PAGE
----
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Bikes valued at $80,000 stolen, and thieves may not know what they have

<i>Boulder Police/KCNC</i><br/>Bikes valued at $80
Boulder Police/KCNC
Boulder Police/KCNC
Bikes valued at $80

By Alan Gionet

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    BOULDER, Colorado (KCNC) — The plague of bike thefts took a turn for the more expensive this week in Boulder. Thieves got away with three bikes from a research firm experimenting with a new drive system that it hopes will one day replace chains on bikes.

“They smashed in the window with a rock. Glass front door,” described Alex Rosenberry, R&D engineer with Driven Technologies. “They pushed it through. Went straight in stole three bikes, a couple personal possessions and right back out the way they came in.”

They figure the thieves came up from the Goose Creek Bike Path that runs right by the company’s headquarters overnight Wednesday. Two of the bikes were prototypes. One was a time trial bike, the other a mountain bike. They are valued at about $70,000. Also taken was a commercially available Specialized E bike.

But that bike was recovered Thursday morning.

“So he came in, he rolled up his very expensive $12,000 Turbo Levo bike from Specialized. Super high end e bike,” described Full Cycle bike store owner Russ Chandler. “He bought the hand pump. He handed over the cash. He had a wad of cash in his hand.”

There was something else suspicious, said Chandler. He didn’t know how to pump up the tires and he had bolt cutters jutting out from his backpack.

“Not too many upstanding customers run around with bolt cutters and $12,000 bikes,” said Chandler.

So they called police, who soon after found the man and arrested him. But police say he’s not giving up any information about the other bikes.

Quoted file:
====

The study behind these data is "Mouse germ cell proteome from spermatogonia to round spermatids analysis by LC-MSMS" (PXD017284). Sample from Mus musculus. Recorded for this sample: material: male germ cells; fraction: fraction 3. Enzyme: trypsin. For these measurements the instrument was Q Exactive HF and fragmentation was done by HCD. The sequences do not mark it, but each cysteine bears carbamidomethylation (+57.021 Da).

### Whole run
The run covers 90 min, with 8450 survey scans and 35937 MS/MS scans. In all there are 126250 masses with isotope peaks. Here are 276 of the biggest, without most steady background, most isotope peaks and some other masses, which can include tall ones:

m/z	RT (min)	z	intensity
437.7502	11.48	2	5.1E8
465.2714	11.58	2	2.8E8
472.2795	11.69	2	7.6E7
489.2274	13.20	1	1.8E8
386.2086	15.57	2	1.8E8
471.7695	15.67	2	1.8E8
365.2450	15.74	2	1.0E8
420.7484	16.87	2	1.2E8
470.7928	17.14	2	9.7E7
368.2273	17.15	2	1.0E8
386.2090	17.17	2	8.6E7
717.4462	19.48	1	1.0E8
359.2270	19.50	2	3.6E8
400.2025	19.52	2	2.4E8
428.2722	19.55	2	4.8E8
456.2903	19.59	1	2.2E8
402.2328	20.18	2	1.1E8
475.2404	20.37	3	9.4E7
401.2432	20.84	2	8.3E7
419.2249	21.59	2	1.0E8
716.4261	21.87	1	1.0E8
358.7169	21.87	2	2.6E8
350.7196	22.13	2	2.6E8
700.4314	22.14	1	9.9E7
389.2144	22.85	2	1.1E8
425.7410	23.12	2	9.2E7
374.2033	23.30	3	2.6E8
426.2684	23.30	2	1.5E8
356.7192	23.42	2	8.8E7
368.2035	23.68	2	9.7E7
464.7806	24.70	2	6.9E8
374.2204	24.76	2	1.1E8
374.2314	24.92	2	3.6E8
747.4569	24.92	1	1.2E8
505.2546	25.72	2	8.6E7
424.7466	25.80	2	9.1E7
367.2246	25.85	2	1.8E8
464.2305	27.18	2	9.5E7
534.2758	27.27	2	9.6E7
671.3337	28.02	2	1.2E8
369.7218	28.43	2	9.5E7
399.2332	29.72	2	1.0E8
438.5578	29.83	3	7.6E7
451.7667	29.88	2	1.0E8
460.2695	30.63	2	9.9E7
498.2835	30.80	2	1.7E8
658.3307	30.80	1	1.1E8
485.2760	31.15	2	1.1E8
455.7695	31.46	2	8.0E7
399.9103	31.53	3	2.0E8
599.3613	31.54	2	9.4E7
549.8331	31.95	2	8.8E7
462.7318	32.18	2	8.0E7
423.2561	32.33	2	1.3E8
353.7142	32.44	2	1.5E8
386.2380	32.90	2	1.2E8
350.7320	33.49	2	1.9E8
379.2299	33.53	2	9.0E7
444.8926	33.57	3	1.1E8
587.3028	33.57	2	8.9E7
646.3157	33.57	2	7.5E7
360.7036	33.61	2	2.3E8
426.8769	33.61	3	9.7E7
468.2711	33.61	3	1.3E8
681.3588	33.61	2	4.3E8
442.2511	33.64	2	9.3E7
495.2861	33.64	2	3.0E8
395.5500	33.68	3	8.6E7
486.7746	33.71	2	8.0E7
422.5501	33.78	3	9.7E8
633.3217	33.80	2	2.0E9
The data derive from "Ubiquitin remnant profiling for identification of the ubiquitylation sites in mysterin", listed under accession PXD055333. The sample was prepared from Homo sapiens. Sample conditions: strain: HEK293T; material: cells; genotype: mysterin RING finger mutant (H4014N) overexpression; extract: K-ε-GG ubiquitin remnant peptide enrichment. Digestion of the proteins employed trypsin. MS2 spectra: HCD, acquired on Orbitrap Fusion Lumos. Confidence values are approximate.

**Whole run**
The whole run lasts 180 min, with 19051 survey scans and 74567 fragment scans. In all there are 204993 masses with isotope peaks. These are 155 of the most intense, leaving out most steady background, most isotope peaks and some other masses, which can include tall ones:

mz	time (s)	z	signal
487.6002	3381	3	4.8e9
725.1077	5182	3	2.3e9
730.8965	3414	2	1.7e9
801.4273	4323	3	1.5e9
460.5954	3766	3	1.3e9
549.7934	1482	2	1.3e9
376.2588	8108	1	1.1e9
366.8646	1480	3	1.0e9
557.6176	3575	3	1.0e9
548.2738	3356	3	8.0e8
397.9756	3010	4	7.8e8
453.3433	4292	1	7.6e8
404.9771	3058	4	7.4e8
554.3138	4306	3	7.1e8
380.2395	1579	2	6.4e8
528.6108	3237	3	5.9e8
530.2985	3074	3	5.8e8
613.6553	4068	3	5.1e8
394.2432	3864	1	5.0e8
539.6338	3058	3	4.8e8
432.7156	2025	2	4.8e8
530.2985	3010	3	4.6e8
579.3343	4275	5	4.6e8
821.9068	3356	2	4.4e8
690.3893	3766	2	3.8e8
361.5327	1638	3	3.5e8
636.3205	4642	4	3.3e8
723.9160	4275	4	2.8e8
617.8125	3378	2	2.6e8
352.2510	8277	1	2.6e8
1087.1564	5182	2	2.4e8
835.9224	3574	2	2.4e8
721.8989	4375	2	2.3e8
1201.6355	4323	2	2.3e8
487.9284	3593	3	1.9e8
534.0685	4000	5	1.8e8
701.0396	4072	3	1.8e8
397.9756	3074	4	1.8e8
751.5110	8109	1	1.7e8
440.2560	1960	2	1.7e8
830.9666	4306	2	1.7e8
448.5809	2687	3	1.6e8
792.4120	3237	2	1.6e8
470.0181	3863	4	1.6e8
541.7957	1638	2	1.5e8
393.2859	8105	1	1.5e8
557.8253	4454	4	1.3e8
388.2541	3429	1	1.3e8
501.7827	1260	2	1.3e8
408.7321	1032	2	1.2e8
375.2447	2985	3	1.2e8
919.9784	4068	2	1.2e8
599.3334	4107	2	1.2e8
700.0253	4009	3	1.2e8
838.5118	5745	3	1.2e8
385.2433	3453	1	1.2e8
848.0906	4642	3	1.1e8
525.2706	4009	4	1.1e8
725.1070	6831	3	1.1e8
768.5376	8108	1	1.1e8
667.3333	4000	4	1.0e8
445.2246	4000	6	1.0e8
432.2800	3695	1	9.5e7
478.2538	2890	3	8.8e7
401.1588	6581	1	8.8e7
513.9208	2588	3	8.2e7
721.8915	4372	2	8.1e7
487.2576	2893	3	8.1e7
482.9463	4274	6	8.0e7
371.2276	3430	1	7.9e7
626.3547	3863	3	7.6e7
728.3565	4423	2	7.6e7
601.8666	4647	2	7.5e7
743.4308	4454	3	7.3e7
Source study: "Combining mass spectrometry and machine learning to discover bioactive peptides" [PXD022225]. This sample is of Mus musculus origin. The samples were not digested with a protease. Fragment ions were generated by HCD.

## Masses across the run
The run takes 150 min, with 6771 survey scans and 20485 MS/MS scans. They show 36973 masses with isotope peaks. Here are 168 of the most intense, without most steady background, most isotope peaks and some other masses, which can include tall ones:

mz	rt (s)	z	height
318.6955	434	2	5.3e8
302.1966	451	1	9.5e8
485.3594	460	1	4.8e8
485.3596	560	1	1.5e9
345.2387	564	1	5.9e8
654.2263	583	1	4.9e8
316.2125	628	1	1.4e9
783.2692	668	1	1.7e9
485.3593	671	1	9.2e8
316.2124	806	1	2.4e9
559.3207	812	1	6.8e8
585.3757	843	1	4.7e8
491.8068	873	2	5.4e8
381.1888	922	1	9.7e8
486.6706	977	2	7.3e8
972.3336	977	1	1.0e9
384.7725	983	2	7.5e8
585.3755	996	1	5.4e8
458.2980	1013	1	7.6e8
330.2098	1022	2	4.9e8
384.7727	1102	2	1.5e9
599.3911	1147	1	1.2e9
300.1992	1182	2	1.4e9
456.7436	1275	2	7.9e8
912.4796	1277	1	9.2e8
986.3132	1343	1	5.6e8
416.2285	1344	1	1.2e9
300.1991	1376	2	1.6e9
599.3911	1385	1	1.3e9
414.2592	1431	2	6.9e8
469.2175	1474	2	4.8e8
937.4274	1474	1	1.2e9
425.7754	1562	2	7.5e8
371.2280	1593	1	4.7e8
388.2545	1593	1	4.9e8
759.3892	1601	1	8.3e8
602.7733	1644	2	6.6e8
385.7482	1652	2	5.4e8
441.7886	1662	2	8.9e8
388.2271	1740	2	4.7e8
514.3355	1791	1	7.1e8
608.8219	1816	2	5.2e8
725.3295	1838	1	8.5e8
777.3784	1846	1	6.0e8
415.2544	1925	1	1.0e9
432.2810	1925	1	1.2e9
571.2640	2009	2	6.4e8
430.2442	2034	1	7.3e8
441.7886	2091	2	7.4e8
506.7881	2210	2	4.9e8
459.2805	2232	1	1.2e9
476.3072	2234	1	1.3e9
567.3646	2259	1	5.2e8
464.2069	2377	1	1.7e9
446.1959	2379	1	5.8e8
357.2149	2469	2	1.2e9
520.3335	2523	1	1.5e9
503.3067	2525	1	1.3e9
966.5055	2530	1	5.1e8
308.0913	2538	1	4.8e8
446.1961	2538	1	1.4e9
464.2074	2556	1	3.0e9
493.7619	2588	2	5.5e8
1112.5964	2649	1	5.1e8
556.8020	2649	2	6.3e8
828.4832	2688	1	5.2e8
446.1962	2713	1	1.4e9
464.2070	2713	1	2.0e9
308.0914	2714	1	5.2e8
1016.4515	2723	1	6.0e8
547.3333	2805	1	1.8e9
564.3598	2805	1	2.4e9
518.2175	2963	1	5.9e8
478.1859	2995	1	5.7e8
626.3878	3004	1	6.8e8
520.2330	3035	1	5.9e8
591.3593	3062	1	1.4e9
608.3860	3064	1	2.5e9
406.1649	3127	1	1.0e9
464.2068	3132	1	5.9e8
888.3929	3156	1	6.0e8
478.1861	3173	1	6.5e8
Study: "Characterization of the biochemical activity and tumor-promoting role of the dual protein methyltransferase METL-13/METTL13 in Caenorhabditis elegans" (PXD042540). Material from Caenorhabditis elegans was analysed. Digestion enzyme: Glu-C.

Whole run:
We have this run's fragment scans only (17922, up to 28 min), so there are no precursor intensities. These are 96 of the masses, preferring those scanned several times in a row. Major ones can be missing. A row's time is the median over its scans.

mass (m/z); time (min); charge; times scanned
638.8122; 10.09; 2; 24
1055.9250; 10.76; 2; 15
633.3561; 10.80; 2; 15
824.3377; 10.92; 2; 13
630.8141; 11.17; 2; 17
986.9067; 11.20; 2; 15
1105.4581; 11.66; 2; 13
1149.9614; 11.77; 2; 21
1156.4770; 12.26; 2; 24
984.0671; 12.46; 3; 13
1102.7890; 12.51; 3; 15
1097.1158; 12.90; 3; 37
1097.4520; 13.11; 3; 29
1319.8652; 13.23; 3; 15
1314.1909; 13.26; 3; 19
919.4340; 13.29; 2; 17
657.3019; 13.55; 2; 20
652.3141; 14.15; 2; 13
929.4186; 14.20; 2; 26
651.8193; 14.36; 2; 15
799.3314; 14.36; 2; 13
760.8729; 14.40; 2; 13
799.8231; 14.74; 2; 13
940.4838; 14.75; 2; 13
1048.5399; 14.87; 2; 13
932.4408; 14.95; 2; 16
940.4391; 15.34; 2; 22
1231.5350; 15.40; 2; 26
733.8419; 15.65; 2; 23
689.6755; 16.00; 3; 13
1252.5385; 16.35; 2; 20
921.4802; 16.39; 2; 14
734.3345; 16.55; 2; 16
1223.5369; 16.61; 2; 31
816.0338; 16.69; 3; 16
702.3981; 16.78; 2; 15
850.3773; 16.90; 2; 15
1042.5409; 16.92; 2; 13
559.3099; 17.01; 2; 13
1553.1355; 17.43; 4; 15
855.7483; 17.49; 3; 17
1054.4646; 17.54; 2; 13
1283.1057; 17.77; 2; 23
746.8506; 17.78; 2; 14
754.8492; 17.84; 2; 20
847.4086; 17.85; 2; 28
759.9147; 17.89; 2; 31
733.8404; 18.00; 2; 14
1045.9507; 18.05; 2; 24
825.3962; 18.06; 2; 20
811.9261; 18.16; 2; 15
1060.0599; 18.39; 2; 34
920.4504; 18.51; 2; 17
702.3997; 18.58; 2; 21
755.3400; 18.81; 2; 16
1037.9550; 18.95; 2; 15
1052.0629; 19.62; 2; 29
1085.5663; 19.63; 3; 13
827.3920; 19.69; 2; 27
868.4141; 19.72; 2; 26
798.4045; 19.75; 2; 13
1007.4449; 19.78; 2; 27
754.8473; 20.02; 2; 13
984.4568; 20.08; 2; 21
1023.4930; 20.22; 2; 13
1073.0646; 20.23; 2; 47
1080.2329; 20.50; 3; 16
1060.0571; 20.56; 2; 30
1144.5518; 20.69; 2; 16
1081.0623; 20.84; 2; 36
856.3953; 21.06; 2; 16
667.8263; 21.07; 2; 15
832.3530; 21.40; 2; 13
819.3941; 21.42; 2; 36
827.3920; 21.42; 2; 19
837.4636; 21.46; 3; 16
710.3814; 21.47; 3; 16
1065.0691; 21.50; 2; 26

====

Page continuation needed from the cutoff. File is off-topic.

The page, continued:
The two bikes still missing were prototypes created by Drive Technology to show off the patented drive system it hopes to sell.

“We’re trying to make the drive trains of the future and they’re still a work in progress so we just have a couple very limited prototypes,” said Rosenberry.

They believe the thieves would have had to carry the time trial and mountain bike away because they were not ridable.

“They’ve got shaft drives that haven’t been fully developed. So the chain is removed, the frame is modified. And all the parts are custom,” said Rosenberry. “So to make it ridable you would need custom parts and engineer know-how,” he added. “Without us really there’s no way you could make those bikes work.”

Chandler says two suspicious looking people also showed up in his store early Thursday looking for pedals, saying they had left a bike in the bushes after a night of drinking.

Chandler has grown weary of bike thieves. He’d already dealt with another this week. Wednesday a man tried to buy a bike in his store with stolen credit and ID. Police, he says, found 40 stolen IDs in the man’s backpack.

“It’s really bad because it’s the currency of drug addicts,” he said. “It got extremely bad during the COVID times because the jails were not taking anybody but extreme violent criminals … You make money and you don’t suffer consequences so why not?”

He is not sure whether the man arrested with the stolen Specialized bike is behind the thefts or not.

“I don’t think he was alone at all. What I don’t know is whether he was the burglar or whether he was the one that bought from the burglar. But I’m pretty sure he wasn’t alone.”

He believes many stolen bikes are simply sold for parts.

Being victimized is tough on the people at Driven Technologies.

“Yeah, super frustrating. It’s not fun to show up to work to find your door missing and glass everywhere,” said Rosenberry.

The company is hoping for an answer soon and has searched the bike path and along the creek to see if they were dumped.

“Anyone who knows what the bike is would not be interested in owning it and anyone who doesn’t know what the bike is, wouldn’t have a use for it because it’s so specialized.”

Anyone with information about this crime that might help in the search for the two missing bikes is asked to contact Boulder detective C. Hartkopp at 303-441-1951 or Northern Colorado Crime Stoppers at 800-222-TIPS (8477) where tipsters can remain anonymous.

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